L'Ombre de l'Olivier

The Shadow of the Olive Tree

being the maunderings of an Englishman on the Côte d'Azur

03 August 2007 Blog Home : August 2007 : Permalink

Typhoon Which?

I love the BBC sometimes. They try and do their best to be good multi-cultis and they do a great job of covering the world news not just British or even, as sometimes seems in other places, making it seem like nothing happens except in Iraq, Israle or the USA: But every now and then they get themselves tangked up. Here is their article about a recent typhoon in Japan.

Typhoon Usagi hits southern Japan

Eighteen people were injured and thousands sought shelter as Typhoon Usagi struck Japan's southern island of Kyushu.

The typhoon made landfall late on Thursday, bringing winds of up to 180 km/h (110mph).

It cut power to thousands of homes and felled trees. Bullet trains from the main island, Honshu, were suspended.

Usagi is moving northwards, but it has weakened and meteorologists have now downgraded it to a tropical storm. ...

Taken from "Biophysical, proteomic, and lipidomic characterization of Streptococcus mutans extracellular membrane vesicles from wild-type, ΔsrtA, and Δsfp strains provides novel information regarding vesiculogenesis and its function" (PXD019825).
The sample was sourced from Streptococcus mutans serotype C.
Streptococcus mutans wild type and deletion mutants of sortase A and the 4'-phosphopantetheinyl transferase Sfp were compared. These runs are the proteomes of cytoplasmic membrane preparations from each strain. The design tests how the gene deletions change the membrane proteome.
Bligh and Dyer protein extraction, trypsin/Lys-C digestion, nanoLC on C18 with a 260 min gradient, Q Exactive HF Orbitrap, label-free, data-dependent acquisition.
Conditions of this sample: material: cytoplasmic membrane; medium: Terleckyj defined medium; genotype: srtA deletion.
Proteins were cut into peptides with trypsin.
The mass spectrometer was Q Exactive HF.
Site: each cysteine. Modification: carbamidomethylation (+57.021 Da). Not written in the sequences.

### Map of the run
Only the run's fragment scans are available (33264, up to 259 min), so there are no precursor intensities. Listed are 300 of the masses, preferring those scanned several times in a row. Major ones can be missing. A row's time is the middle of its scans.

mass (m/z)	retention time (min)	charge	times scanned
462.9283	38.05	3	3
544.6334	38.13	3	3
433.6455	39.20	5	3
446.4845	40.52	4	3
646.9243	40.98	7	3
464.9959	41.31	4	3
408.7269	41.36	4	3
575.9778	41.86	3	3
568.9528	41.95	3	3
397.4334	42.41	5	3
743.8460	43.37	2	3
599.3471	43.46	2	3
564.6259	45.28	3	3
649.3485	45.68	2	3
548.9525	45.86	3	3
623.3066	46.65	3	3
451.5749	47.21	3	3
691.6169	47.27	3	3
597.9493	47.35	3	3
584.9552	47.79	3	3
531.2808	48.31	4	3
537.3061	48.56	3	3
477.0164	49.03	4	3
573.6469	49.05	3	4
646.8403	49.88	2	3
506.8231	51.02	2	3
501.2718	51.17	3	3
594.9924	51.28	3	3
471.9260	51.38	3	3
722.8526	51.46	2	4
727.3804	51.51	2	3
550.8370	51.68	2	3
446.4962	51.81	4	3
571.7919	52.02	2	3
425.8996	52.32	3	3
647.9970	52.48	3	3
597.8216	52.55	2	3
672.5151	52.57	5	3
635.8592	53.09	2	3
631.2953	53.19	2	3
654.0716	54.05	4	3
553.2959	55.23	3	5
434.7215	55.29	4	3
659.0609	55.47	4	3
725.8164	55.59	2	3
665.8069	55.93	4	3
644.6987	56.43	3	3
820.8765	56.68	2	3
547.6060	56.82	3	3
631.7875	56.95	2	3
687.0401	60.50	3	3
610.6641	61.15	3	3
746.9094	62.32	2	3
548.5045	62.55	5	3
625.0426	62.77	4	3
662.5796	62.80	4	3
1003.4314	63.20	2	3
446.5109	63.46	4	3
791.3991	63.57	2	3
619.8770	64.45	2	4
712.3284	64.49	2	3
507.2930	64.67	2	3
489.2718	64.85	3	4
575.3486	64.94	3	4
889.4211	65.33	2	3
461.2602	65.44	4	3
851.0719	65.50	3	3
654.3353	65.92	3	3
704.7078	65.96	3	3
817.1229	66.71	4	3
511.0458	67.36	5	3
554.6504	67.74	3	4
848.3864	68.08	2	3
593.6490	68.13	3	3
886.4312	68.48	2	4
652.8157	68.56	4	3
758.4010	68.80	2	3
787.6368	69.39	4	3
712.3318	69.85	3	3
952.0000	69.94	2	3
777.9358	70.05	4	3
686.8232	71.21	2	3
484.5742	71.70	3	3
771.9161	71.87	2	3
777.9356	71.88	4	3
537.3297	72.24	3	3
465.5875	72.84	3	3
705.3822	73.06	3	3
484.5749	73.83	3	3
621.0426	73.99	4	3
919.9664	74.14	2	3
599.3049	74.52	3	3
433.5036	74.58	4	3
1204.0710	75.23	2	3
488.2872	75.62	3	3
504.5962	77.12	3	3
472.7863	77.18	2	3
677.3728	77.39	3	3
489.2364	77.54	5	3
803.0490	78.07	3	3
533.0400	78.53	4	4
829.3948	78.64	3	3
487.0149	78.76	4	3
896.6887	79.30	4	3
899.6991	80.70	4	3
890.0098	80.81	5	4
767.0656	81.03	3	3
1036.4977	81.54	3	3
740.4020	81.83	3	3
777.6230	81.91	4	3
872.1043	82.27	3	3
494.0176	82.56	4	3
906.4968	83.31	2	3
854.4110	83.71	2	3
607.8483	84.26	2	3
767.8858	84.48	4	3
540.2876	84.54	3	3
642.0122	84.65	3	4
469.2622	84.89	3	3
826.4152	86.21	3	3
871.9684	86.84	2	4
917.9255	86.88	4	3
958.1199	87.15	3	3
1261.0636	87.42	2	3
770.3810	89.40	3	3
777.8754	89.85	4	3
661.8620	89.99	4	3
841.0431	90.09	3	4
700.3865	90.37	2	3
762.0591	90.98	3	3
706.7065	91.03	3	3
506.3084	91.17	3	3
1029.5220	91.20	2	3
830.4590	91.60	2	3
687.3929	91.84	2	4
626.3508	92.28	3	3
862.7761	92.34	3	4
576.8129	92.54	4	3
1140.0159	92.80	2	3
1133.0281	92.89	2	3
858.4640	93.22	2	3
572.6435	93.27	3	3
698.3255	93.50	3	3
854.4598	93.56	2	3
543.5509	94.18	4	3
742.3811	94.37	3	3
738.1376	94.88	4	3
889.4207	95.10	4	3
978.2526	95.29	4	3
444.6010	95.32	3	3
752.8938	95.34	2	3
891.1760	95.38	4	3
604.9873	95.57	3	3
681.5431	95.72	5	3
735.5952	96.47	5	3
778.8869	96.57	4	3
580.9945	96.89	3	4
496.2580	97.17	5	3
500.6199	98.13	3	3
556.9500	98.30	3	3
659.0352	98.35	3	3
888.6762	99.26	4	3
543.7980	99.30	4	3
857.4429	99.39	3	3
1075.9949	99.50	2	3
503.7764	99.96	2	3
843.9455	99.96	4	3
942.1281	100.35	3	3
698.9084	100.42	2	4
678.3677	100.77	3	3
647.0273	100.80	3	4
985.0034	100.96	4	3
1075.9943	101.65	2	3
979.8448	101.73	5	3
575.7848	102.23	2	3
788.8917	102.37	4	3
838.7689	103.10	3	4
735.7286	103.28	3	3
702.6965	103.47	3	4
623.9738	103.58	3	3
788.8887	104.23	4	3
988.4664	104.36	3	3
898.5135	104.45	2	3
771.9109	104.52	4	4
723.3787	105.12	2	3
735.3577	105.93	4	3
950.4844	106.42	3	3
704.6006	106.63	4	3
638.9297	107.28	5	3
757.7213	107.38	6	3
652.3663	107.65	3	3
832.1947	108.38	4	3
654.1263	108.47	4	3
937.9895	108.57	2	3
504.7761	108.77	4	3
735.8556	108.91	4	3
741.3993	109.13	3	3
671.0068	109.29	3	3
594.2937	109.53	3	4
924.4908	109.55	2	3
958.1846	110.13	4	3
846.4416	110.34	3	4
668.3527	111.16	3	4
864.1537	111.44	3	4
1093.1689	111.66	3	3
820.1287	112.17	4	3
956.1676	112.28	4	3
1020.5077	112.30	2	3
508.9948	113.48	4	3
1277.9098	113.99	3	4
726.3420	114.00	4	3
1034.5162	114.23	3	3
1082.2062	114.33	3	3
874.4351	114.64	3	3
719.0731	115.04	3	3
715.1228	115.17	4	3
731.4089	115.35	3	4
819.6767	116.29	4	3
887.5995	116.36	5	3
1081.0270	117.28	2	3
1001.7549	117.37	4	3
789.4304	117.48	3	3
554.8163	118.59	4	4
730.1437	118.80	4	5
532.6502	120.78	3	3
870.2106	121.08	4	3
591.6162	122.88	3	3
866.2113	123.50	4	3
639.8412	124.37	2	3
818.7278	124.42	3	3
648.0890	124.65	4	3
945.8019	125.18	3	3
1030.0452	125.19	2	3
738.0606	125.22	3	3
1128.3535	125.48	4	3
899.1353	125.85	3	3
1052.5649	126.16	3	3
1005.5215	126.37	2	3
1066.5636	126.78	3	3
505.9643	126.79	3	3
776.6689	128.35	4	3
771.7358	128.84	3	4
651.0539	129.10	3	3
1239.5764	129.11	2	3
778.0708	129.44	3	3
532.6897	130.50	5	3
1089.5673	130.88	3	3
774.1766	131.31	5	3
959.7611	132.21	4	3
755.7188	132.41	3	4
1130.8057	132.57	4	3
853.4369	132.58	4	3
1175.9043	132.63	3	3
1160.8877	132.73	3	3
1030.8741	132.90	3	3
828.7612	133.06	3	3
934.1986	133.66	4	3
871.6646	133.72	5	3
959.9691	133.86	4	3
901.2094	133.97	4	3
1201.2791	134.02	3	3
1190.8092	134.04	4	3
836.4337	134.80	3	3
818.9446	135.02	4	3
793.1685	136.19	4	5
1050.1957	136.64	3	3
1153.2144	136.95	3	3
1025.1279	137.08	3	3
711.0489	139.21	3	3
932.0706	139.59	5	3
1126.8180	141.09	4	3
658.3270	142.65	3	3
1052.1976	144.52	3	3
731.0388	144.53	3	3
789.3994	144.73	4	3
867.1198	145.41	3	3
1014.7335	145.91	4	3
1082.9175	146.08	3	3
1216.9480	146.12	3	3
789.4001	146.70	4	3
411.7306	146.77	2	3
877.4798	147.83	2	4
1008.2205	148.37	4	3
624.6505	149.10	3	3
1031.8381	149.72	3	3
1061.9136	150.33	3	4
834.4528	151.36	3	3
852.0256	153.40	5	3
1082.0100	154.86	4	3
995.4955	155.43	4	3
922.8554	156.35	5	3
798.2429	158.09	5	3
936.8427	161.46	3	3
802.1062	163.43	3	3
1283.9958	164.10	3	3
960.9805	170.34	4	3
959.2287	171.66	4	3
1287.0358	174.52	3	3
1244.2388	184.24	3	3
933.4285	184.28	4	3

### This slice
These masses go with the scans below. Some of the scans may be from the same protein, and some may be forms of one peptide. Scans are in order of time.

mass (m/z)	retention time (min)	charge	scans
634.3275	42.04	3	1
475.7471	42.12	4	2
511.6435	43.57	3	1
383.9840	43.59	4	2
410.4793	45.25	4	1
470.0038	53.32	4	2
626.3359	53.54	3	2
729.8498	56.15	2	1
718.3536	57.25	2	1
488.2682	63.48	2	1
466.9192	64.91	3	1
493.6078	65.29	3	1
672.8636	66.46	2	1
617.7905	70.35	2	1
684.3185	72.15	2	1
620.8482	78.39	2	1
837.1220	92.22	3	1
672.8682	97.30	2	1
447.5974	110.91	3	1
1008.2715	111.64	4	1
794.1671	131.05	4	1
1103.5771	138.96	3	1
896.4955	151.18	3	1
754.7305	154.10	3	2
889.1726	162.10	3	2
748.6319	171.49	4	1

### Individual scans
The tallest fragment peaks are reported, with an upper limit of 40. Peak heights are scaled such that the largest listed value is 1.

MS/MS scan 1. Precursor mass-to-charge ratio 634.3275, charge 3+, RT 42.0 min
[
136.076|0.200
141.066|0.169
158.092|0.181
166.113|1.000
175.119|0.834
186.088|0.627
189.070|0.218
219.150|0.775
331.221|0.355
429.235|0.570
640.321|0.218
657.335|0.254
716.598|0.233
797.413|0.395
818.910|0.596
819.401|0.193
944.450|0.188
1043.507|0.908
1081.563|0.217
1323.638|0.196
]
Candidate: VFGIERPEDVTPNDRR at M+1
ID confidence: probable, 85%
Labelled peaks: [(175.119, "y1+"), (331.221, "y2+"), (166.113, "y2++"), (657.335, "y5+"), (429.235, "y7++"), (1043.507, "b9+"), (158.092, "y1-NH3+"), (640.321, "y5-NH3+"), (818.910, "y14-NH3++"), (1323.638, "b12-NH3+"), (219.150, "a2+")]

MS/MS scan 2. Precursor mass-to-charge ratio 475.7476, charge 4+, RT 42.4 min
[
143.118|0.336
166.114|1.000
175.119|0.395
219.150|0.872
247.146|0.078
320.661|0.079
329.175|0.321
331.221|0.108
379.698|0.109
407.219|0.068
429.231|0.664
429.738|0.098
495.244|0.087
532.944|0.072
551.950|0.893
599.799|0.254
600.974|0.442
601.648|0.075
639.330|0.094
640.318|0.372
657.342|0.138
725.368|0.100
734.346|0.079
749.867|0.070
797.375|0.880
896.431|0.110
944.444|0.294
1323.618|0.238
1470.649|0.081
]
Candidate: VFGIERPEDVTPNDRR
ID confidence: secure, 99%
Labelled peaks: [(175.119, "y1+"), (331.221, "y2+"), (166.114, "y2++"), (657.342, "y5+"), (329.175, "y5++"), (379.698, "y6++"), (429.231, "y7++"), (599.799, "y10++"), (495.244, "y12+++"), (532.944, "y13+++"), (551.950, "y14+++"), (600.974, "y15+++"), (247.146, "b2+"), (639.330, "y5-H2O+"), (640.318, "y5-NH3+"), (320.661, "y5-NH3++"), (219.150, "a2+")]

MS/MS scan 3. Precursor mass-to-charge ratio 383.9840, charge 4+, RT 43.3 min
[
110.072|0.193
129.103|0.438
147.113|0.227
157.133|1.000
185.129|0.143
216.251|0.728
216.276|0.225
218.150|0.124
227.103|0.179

Usagi, which means rabbit in Japanese, is the second major storm to hit Japan this season.

Note the continual reference to the name - Usagi - oddly enough, despite the name being Japanese, it isn't what the Japanese call it. If you take a look at this page (screenshot extract below) you see what the Japanese call the typhoon:
Wot no Usagi?
For those who can't read Japanese the first two blue characters are read "Tai Hoo" (i.e. Typhoon) and the next two are read "5 go" which means number 5, and putting it together we have the name of this typhoon: "Typhoon number 5". So in other words the way the Japanese refer to typhoons is by counting them up from 1 for each year/season. No mention of usagi (or any other name such as man-yi which the BBC claims was the title of an earlier one).

Oh and by the way, the Japanese look at the flooding in England and wonder why England is apparently so unprepared. Kyushu regularly gets 200+ mm rainfalls each time a typhoon shows up - maybe half a dozen times a year - and it is far from uncommon to have utterly ridiclous amounts of rain (500 mm or more). I suspect the same applies to the Mineapolis bridge collapse. Japan spends a heck of a lot on infratructure because it gets lots of rain, snow, wind every year as well as earthquakes and occasionally volcanos. A lot of what it spends is pork but it does seem to me that people tolerate it because, as I wrote sometime before, what you get is good quality.